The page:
Why I Turned Down Ivy League Acceptances And Don’t Regret It One Bit

Why I Turned Down Ivy League Acceptances And Don’t Regret It One Bit

As affirmative action court cases and skyrocketing tuition rates reveal, today’s Ivy League institutions put their own biases ahead of their students' advancement.
Adam Barsouk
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With college application season in full swing, many applicants hope that getting into one of the nation’s highest-ranked universities means learning skills meant for the best and the brightest. They would be wrong. As affirmative action court cases and skyrocketing tuition rates reveal, today’s Ivy League institutions have unfortunately strayed from their sacred mission, putting their own biases ahead of their students’ advancement.

As a valedictorian with a perfect SAT score, I was accepted to several Ivy League schools. After careful consideration, I turned them down in favor of my state school, which saved me over $200,000. Today, as a medical student and researcher, I have no regrets.

Tuition Dollars Don’t Go Toward Education

This past year, Ivy League tuition costs have grown an average of 4percent, raising the average “sticker-price” cost of attendance to $70,000 a year. Most of this money is not actually spent on improving the quality of education. While the University of Pennsylvania raised its tuition by 4 percent, it increased its financial aid by 5.25 percent. In other words, in a wonky, catch-22 redistribution scheme, Penn raised the tuition for some in order to lower it for others.

As tuition goes up, the number of people paying the full cost actually goes down. Financial aid uses the tuition dollars of the well-off upper class (a quarter of the U.S. population) to cover the tuition of the poor.

Of course, society should strive to ensure equal opportunity for all. Merit scholarships do just that–they allow the brightest individuals to attend university regardless of their parents’ income. All the Ivy Leagues have abandoned merit scholarships in favor of financial aid. Financial aid rewards students not on their ability, but on their circumstance.

The Best Of The Best?

From U.S. News and World Report rankings to popular media, Ivy Leagues are seen as the paragons of education, but this prestige may not translate into better quality. Studies have found that the classroom experience in the Ivies tend to be identical to that of other schools, and students who were offered acceptance to an Ivy but chose to go elsewhere ended up with the same average salary later in life.

What is unique about Ivy Leagues is the fervor of their politics. The institutions that have, for centuries, prided themselves on being the “best of the best” have become a redistribution scheme that actually penalizes the best. In promoting all forms of “diversity” (except for diversity of opinion, of course), Ivy League schools like Harvard have actually seen less diversity in their SAT scores, and fewer students with exceptionally high SATs.

For instance, perfect SAT scorer Shaan Patel, who later made his way onto Shark Tank, was rejected from all eight Ivy League schools. Why? Ironically, it may have something to do with his race.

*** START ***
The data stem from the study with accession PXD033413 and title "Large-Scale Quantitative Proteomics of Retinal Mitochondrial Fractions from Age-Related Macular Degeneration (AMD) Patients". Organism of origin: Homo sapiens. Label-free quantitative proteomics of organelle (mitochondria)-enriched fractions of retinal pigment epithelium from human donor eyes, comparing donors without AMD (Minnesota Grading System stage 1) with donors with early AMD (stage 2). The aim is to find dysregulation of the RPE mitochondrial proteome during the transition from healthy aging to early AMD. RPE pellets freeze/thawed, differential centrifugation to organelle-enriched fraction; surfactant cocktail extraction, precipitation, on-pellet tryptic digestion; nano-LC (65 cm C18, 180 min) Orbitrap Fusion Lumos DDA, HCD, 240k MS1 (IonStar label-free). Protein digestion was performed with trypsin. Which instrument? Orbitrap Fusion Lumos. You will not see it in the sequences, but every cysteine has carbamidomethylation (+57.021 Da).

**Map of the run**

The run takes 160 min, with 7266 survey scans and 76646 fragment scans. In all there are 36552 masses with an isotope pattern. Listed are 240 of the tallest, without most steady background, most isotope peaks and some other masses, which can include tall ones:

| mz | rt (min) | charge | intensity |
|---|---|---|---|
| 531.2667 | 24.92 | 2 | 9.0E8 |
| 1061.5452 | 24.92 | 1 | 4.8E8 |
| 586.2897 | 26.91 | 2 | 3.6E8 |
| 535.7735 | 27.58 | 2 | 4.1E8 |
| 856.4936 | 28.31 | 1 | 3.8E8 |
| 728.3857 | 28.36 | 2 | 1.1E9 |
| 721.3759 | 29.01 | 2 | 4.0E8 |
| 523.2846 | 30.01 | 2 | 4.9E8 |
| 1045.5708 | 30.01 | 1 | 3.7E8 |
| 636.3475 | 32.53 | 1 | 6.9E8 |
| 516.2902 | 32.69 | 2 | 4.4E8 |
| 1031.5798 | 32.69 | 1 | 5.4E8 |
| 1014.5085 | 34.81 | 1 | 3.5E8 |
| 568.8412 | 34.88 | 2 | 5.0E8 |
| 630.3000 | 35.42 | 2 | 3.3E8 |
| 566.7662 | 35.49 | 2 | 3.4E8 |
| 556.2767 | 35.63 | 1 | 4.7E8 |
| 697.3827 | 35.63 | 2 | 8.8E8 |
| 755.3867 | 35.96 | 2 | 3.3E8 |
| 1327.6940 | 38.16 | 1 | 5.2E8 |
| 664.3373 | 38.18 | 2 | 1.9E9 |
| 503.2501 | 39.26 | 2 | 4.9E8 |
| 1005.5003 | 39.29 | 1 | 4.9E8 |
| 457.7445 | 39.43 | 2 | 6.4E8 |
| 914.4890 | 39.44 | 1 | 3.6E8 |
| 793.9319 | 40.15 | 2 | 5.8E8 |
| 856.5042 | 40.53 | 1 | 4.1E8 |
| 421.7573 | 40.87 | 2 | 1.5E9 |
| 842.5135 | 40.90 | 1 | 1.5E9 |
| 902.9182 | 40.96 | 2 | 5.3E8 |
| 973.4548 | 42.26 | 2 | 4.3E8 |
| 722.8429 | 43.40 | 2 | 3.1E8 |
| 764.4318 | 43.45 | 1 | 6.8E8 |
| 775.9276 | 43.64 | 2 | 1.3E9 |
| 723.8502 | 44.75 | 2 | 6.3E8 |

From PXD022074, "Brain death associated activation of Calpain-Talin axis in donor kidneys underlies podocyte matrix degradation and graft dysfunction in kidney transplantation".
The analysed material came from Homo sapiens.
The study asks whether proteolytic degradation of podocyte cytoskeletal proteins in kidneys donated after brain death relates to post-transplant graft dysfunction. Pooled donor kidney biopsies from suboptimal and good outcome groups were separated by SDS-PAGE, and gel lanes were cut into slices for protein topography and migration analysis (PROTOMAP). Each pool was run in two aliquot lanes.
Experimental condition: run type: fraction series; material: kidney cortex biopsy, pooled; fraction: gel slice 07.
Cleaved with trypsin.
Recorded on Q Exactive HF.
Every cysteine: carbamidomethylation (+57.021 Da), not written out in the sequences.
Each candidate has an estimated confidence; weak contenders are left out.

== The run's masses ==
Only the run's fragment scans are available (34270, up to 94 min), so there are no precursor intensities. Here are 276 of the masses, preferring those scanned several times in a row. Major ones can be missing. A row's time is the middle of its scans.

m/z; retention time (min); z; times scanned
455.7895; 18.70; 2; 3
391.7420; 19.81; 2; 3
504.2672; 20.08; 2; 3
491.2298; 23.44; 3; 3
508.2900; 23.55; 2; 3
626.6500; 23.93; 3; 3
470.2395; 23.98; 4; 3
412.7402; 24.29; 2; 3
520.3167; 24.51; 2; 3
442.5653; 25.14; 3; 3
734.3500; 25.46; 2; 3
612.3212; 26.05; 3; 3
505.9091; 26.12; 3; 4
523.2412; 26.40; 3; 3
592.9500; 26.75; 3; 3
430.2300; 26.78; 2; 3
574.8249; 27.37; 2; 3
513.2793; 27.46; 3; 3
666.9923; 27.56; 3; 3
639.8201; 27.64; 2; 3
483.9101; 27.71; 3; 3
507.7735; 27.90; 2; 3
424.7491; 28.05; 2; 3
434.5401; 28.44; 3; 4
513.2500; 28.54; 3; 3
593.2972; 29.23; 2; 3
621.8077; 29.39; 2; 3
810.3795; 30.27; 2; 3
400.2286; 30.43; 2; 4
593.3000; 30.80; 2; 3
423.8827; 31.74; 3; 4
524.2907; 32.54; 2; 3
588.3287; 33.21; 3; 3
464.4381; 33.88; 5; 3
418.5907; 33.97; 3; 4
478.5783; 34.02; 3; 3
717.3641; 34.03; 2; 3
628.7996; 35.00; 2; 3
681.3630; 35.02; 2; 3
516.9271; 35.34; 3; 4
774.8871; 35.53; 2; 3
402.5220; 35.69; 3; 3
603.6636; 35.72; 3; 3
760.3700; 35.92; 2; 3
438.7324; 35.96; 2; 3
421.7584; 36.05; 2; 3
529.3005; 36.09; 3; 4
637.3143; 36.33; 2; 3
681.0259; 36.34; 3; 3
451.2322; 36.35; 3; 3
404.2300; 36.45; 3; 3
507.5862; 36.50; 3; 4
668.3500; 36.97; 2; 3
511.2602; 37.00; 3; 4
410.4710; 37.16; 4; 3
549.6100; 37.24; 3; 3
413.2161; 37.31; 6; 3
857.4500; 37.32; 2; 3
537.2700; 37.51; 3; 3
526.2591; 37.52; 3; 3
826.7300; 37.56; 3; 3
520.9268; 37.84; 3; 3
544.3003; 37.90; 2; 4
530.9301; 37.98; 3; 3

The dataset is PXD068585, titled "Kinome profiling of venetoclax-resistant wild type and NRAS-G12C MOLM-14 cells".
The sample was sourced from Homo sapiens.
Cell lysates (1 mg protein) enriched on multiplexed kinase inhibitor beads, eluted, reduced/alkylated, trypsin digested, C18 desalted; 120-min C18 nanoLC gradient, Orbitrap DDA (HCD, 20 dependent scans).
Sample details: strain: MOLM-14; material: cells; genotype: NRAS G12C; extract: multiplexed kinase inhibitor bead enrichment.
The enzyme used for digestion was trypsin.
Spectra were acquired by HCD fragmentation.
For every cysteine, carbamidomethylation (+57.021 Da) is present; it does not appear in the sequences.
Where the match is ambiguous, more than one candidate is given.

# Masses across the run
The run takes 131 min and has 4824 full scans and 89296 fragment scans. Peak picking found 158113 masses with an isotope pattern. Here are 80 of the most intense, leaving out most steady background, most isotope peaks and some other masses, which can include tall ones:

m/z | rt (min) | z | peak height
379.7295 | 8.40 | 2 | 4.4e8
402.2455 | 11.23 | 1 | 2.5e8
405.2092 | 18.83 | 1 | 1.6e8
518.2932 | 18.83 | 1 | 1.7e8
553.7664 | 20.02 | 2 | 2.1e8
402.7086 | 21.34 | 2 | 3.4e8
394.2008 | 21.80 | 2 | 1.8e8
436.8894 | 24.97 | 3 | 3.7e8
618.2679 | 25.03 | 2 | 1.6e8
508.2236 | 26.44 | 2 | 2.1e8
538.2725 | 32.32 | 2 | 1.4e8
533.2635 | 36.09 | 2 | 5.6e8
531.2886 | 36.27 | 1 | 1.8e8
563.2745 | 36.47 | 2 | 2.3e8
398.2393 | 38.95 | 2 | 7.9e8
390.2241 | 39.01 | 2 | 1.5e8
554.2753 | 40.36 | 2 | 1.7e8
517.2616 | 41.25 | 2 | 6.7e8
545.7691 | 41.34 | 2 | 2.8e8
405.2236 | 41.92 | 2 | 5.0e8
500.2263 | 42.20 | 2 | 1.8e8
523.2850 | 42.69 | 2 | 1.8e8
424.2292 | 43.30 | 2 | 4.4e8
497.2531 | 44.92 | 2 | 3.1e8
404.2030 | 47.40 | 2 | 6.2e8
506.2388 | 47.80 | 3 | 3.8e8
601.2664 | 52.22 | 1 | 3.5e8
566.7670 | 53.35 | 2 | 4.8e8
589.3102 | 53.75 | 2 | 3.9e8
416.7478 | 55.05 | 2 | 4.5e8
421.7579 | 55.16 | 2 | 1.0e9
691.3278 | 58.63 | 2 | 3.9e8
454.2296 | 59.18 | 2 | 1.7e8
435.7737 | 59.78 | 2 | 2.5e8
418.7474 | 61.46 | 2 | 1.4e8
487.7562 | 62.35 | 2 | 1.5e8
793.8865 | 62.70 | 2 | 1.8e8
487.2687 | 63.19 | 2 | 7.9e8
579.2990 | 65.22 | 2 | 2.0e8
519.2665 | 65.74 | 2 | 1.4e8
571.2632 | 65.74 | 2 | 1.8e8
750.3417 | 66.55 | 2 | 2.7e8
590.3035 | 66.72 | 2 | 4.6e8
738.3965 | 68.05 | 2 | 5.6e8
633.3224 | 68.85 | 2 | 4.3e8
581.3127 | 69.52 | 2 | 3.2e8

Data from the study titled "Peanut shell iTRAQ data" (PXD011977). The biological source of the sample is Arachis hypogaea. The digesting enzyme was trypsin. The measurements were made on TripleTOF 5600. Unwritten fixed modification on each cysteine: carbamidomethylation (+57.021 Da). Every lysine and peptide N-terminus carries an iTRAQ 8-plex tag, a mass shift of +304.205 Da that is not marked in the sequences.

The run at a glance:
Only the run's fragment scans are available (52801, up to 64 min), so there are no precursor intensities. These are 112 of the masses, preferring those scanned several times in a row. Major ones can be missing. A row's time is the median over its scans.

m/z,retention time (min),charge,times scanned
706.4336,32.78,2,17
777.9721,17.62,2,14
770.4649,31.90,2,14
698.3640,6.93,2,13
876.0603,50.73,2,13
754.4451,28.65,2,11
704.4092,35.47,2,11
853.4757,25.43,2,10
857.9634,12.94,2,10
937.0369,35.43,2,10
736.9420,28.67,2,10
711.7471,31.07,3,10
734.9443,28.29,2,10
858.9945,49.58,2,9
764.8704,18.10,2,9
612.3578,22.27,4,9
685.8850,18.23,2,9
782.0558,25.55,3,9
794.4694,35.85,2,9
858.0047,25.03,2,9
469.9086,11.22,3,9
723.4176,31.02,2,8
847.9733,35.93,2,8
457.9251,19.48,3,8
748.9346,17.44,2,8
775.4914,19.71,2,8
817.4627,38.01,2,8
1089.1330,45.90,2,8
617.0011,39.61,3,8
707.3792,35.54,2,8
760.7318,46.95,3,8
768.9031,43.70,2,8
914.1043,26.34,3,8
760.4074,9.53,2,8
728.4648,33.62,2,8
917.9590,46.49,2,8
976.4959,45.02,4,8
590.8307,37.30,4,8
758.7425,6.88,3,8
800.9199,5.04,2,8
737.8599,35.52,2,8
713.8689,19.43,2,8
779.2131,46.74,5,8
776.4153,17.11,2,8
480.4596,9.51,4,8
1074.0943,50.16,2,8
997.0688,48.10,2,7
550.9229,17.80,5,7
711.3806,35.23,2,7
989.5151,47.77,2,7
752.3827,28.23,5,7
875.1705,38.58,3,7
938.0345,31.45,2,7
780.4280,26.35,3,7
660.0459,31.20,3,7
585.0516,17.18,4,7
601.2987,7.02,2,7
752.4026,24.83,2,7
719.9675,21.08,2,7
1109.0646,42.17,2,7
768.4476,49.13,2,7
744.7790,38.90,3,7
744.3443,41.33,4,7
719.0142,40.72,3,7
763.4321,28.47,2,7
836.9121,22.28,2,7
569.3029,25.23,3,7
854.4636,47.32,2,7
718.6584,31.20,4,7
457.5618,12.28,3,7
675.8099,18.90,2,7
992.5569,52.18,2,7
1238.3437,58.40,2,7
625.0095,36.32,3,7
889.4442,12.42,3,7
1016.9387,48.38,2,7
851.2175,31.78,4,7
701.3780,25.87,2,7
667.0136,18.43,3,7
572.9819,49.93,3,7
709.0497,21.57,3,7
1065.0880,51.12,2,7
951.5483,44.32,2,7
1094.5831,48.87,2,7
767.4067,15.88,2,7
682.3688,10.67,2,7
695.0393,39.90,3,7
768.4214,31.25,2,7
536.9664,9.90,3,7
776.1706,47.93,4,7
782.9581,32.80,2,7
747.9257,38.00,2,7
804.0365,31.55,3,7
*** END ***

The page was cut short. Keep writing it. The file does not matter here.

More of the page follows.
Widespread Racial Discrimination

To “level the playing field,” schools like Harvard University systematically discriminate against Asians, a practice is currently being challenged in court. Meanwhile, African Americans effectively receive “bonus” points on the SAT when being considered for admission. This is insulting to Asians and African Americans alike. Rather than taking the highest scorers of all races and sexes and creeds, Ivy League institutions are making decisions based on the color of an individual’s skin.

Not surprisingly, more students and employers are finding the race-obsessed Ivy League education obsolete. A statistical analysis found that the rate of return for public schools is almost three times higher than that of Ivy Leagues.

The honors college at my state school was full of students, who, like me, had turned down Ivy League institutions. In fact, we had an average SAT score above that of most Ivies, perhaps because our admissions were less “race-based” and more “merit-based.”

Most of my classmates were incredibly capable students of middle to upper-middle class backgrounds (the largest sectors in the U.S. by far), who, thanks to the financial aid system, were not offered scholarships and could not afford the cost of an Ivy League institution. Herein lies the irony of financial aid––it does not enable more students to attend, merely different students. The students who do attend and pay full tuition are left footing the bill for the politics of their administrators.

Yes, Ivy Leagues are private enterprises, and it is their right to accept whomever they choose. However, this does not give them the right to discriminate by race. Students must also have the right to know the true value of their education and to understand where their exorbitant tuition dollars are really going. Unfortunately, the schools that we could once rely on to do right by their students are now putting politics over prowess and race over results.

Adam Barsouk is a cancer researcher, medical student, and science, medicine, and policy author. His work has been featured in Fox News, Newsweek, The Daily Caller, Business Insider and Reason, among others. Follow him on LinkedIn, Facebook and Twitter.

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